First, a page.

Powder coated pipe fence for horses, cattle, stall runs, perimeter fencing or just down the driveway.
There are multitudes of fencing choices on the market today; each has a specific purpose. These choices are narrowed by the intended use of the fence and the choice becomes further focused within the realms of maintenance and service life. 440 Fencing is manufactured from 100% steel, galvanized and powder coated, and will never need to be painted. Manufactured from new steel along with the coating makes 440 fencing the strongest, safest and most important, the longest lasting for the total care of horses and cattle. Having been galvanized, this fence will not rust. The powder coated finish seals the fence which keeps rust from ever getting a foothold. All of this creates uncompromising beauty and value not duplicated in the fence industry today, offered by anyone, at any price. This sets 440 apart with no equal. Vinyl, wood and welded pipe with wire do not compare.
Did you know: Budweiser uses 440 fencing for the Clydesdales? Yes, over seven miles of 440 fence at their breeding facility in Missouri!
Did you know: The king of Saudi Arabia uses 440 fencing for his 1200 + horses? Yes, over 16 miles was shipped to Riyadh!
Did you know: The government of the United States uses 440 fencing!
In agriculture, fences are used to keep animals in or out of an area. They can be made from a wide variety of materials, depending on terrain, location and animals to be confined. Most agricultural fencing averages about 4 feet (1.2 m) high, and in some places, the height and construction of fences designed to hold livestock, such as horses and cattle, is mandated by law.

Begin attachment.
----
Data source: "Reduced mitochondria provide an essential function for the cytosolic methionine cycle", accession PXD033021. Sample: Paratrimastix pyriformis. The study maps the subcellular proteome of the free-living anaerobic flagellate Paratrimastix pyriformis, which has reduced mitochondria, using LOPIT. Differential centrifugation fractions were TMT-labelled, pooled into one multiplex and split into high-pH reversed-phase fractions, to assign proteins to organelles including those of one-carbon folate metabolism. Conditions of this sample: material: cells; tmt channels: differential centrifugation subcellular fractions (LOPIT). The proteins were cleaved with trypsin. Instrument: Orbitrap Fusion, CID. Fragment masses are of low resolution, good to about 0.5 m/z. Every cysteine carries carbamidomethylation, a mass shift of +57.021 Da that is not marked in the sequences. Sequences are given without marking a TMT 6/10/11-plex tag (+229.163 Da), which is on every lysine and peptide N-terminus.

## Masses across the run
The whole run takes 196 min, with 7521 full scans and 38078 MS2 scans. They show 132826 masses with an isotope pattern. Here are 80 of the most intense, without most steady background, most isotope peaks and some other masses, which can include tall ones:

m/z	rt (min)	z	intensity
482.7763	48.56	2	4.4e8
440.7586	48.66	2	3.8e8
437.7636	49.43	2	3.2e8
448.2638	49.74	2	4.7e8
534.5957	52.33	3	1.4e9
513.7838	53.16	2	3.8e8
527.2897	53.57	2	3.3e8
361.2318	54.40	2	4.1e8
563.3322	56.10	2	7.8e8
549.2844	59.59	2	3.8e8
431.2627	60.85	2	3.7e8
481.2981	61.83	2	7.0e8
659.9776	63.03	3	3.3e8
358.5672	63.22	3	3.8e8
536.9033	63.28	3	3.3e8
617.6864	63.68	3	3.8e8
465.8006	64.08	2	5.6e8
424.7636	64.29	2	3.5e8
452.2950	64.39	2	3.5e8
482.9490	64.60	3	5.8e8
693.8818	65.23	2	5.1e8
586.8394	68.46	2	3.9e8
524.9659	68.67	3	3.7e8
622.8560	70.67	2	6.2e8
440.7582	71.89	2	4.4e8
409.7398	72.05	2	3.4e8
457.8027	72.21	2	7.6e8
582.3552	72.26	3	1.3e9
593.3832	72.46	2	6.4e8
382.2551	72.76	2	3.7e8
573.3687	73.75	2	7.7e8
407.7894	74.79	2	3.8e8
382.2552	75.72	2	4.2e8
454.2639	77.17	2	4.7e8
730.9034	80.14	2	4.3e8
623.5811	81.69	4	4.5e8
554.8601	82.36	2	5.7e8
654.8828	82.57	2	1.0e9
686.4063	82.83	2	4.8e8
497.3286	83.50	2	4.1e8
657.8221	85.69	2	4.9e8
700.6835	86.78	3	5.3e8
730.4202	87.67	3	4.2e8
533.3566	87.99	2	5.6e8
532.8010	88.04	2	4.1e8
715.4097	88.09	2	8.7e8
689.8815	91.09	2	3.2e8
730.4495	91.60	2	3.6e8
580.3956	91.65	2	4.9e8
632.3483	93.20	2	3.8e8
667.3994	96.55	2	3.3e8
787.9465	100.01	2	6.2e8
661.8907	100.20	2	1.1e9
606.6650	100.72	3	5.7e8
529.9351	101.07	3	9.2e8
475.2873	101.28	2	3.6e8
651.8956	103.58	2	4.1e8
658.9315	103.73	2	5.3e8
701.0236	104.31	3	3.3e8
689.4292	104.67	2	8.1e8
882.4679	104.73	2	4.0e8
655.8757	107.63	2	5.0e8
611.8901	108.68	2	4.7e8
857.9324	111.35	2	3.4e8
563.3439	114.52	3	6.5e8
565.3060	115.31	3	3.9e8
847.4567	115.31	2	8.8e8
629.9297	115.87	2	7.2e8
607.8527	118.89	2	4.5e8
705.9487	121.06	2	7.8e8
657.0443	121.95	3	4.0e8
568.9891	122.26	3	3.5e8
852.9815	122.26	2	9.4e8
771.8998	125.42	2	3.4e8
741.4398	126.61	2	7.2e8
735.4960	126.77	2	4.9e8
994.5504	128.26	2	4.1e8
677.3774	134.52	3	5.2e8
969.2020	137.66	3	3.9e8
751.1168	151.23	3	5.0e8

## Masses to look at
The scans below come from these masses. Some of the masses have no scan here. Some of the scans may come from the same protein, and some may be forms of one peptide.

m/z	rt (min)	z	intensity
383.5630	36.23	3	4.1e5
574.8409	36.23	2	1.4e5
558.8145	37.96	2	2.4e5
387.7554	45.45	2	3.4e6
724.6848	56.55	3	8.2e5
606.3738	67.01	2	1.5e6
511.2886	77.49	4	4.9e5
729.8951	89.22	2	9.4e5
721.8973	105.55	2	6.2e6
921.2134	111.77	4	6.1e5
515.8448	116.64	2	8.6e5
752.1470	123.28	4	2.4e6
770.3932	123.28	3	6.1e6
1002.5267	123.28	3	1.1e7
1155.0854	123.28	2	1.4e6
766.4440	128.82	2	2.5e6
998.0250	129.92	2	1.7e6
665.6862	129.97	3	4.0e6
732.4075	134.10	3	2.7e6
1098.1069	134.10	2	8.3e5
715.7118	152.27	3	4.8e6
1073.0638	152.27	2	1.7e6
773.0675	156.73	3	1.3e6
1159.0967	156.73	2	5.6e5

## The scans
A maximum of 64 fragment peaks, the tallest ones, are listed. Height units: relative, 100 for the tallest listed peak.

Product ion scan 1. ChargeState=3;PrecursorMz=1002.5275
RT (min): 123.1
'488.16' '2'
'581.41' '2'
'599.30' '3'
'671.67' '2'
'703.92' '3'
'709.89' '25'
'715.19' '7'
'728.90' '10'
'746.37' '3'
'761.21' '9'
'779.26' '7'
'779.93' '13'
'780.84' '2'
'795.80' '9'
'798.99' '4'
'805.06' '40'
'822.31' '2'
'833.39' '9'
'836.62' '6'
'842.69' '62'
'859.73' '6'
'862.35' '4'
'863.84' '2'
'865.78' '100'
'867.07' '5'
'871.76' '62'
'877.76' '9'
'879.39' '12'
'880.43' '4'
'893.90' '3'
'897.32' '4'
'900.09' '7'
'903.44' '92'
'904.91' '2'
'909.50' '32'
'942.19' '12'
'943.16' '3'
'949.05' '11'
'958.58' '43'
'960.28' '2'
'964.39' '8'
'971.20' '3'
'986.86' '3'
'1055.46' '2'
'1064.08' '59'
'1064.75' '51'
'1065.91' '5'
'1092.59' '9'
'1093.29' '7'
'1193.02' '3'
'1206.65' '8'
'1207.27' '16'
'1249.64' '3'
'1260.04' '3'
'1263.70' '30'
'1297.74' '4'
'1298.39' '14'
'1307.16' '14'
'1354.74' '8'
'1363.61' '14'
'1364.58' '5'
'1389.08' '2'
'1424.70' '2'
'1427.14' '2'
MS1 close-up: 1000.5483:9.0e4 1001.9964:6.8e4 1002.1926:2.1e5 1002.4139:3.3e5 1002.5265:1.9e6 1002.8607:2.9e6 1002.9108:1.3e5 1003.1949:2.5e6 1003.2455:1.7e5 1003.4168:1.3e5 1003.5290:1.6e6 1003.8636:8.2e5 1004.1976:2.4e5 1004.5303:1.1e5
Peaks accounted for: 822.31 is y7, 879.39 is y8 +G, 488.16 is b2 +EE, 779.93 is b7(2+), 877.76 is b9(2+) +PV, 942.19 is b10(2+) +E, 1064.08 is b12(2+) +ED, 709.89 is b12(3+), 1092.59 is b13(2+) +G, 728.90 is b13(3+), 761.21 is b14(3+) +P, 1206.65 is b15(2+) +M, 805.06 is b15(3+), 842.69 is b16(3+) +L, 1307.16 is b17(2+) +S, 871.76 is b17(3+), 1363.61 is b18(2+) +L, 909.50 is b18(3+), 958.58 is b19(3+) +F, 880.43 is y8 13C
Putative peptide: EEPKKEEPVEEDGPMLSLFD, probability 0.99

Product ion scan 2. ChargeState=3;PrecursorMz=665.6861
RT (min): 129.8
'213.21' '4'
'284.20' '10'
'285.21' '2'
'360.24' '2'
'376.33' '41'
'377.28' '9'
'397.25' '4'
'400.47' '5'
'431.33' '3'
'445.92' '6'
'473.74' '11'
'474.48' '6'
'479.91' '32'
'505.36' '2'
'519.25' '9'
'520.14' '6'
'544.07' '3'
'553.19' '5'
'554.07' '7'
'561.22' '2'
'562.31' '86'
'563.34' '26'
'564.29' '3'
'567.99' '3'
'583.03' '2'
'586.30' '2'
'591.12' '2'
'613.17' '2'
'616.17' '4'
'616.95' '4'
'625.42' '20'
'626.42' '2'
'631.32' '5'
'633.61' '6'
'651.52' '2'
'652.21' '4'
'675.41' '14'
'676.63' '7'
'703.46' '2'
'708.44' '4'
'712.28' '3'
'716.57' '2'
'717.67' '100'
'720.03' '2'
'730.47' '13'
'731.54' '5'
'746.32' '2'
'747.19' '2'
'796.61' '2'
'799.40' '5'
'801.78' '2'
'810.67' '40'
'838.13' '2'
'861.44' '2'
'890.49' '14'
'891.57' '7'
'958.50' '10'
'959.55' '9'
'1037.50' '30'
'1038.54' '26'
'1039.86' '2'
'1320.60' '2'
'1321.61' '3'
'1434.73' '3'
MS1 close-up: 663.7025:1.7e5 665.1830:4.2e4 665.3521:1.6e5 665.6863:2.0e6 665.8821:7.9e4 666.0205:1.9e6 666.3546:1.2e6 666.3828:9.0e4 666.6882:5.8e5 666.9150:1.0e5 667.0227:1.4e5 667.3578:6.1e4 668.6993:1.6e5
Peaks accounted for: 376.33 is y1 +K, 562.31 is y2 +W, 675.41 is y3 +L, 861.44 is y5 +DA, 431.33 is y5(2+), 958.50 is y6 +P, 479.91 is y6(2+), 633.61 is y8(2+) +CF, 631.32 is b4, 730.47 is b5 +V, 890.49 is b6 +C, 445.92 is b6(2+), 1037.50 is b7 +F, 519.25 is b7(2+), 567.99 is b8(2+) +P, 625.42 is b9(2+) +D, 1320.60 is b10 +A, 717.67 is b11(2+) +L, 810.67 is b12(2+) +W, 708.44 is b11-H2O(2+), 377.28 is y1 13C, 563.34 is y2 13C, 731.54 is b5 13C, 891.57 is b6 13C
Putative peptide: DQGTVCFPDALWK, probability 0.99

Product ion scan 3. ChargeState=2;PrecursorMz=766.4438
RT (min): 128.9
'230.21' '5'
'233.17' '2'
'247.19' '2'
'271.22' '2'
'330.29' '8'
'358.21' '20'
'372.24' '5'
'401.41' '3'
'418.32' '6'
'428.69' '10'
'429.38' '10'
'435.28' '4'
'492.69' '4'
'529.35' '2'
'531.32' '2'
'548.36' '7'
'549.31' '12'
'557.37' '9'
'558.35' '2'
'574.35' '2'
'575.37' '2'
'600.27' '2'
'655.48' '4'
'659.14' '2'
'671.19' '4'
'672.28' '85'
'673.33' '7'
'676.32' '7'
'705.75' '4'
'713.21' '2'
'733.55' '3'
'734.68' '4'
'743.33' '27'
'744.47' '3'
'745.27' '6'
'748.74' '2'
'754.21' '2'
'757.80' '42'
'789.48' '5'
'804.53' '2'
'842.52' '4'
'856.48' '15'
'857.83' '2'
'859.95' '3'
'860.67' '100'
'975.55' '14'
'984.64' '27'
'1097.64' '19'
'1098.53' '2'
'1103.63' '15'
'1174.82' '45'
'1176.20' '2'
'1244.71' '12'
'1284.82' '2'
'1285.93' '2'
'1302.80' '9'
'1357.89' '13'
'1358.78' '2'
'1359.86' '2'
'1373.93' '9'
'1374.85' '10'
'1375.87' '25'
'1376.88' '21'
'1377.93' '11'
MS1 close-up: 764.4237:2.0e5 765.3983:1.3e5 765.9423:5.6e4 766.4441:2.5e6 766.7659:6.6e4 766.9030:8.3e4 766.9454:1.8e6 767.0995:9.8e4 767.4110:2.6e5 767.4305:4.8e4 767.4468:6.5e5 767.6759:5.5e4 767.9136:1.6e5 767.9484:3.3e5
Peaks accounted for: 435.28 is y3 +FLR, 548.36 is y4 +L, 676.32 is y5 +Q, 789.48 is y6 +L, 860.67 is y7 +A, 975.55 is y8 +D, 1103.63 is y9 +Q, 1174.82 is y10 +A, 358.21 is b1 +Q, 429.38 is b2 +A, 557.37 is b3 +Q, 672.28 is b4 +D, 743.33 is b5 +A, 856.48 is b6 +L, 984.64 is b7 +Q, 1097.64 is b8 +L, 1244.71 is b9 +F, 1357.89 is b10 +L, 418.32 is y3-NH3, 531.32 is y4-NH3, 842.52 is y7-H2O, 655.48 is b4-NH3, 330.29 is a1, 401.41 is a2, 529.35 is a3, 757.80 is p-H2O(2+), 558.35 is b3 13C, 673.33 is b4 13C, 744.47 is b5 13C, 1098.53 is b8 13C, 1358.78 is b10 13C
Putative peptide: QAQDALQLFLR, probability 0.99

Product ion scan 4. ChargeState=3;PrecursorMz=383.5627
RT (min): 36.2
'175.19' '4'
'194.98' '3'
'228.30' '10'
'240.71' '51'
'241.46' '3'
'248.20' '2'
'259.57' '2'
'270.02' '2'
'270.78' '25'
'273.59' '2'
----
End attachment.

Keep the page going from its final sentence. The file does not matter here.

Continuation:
From Wikipedia, the free encyclopedia
Horse fence can be one of the most attractive features of a horse facility. But not all fence is suitable for horses. Fencing is a major capital investment that should be carefully planned before construction. A fence should keep horses on the property. Fences aid facility management by allowing controlled grazing and segregating groups of horses according to sex, age, value, or use.
Well-constructed and maintained fences enhance the aesthetics and value of a stable facility, which in turn complements marketing efforts. Poorly planned, haphazard, unsafe, or unmaintained fences will detract from a facility's value and reflect poor management. Good fences can be formal or informal in appearance, yet all should be well built and carefully planned.
Many experienced horse owners will relay stories about the savings for cheaper, but unsafe, horse fence (barbed wire, for example) eventually being paid for in veterinary bills to treat injured horses.
Land topography influences the look, effectiveness, and installation of fencing. Consider different horse groups. Stallions, weanlings, mares, mares with foals, and geldings all have different fencing requirements. Pasture use may range from exercise paddocks (corrals) to grazing or hay production. Paddock layout should allow for ease of management, including movement of horses, removal of manure, and care of the footing surface. Pasture design should allow field equipment, such as mowers, manure spreaders, and baling equipment, to enter and maneuver easily. This will reduce fence damage by machinery and the time needed to work in the field.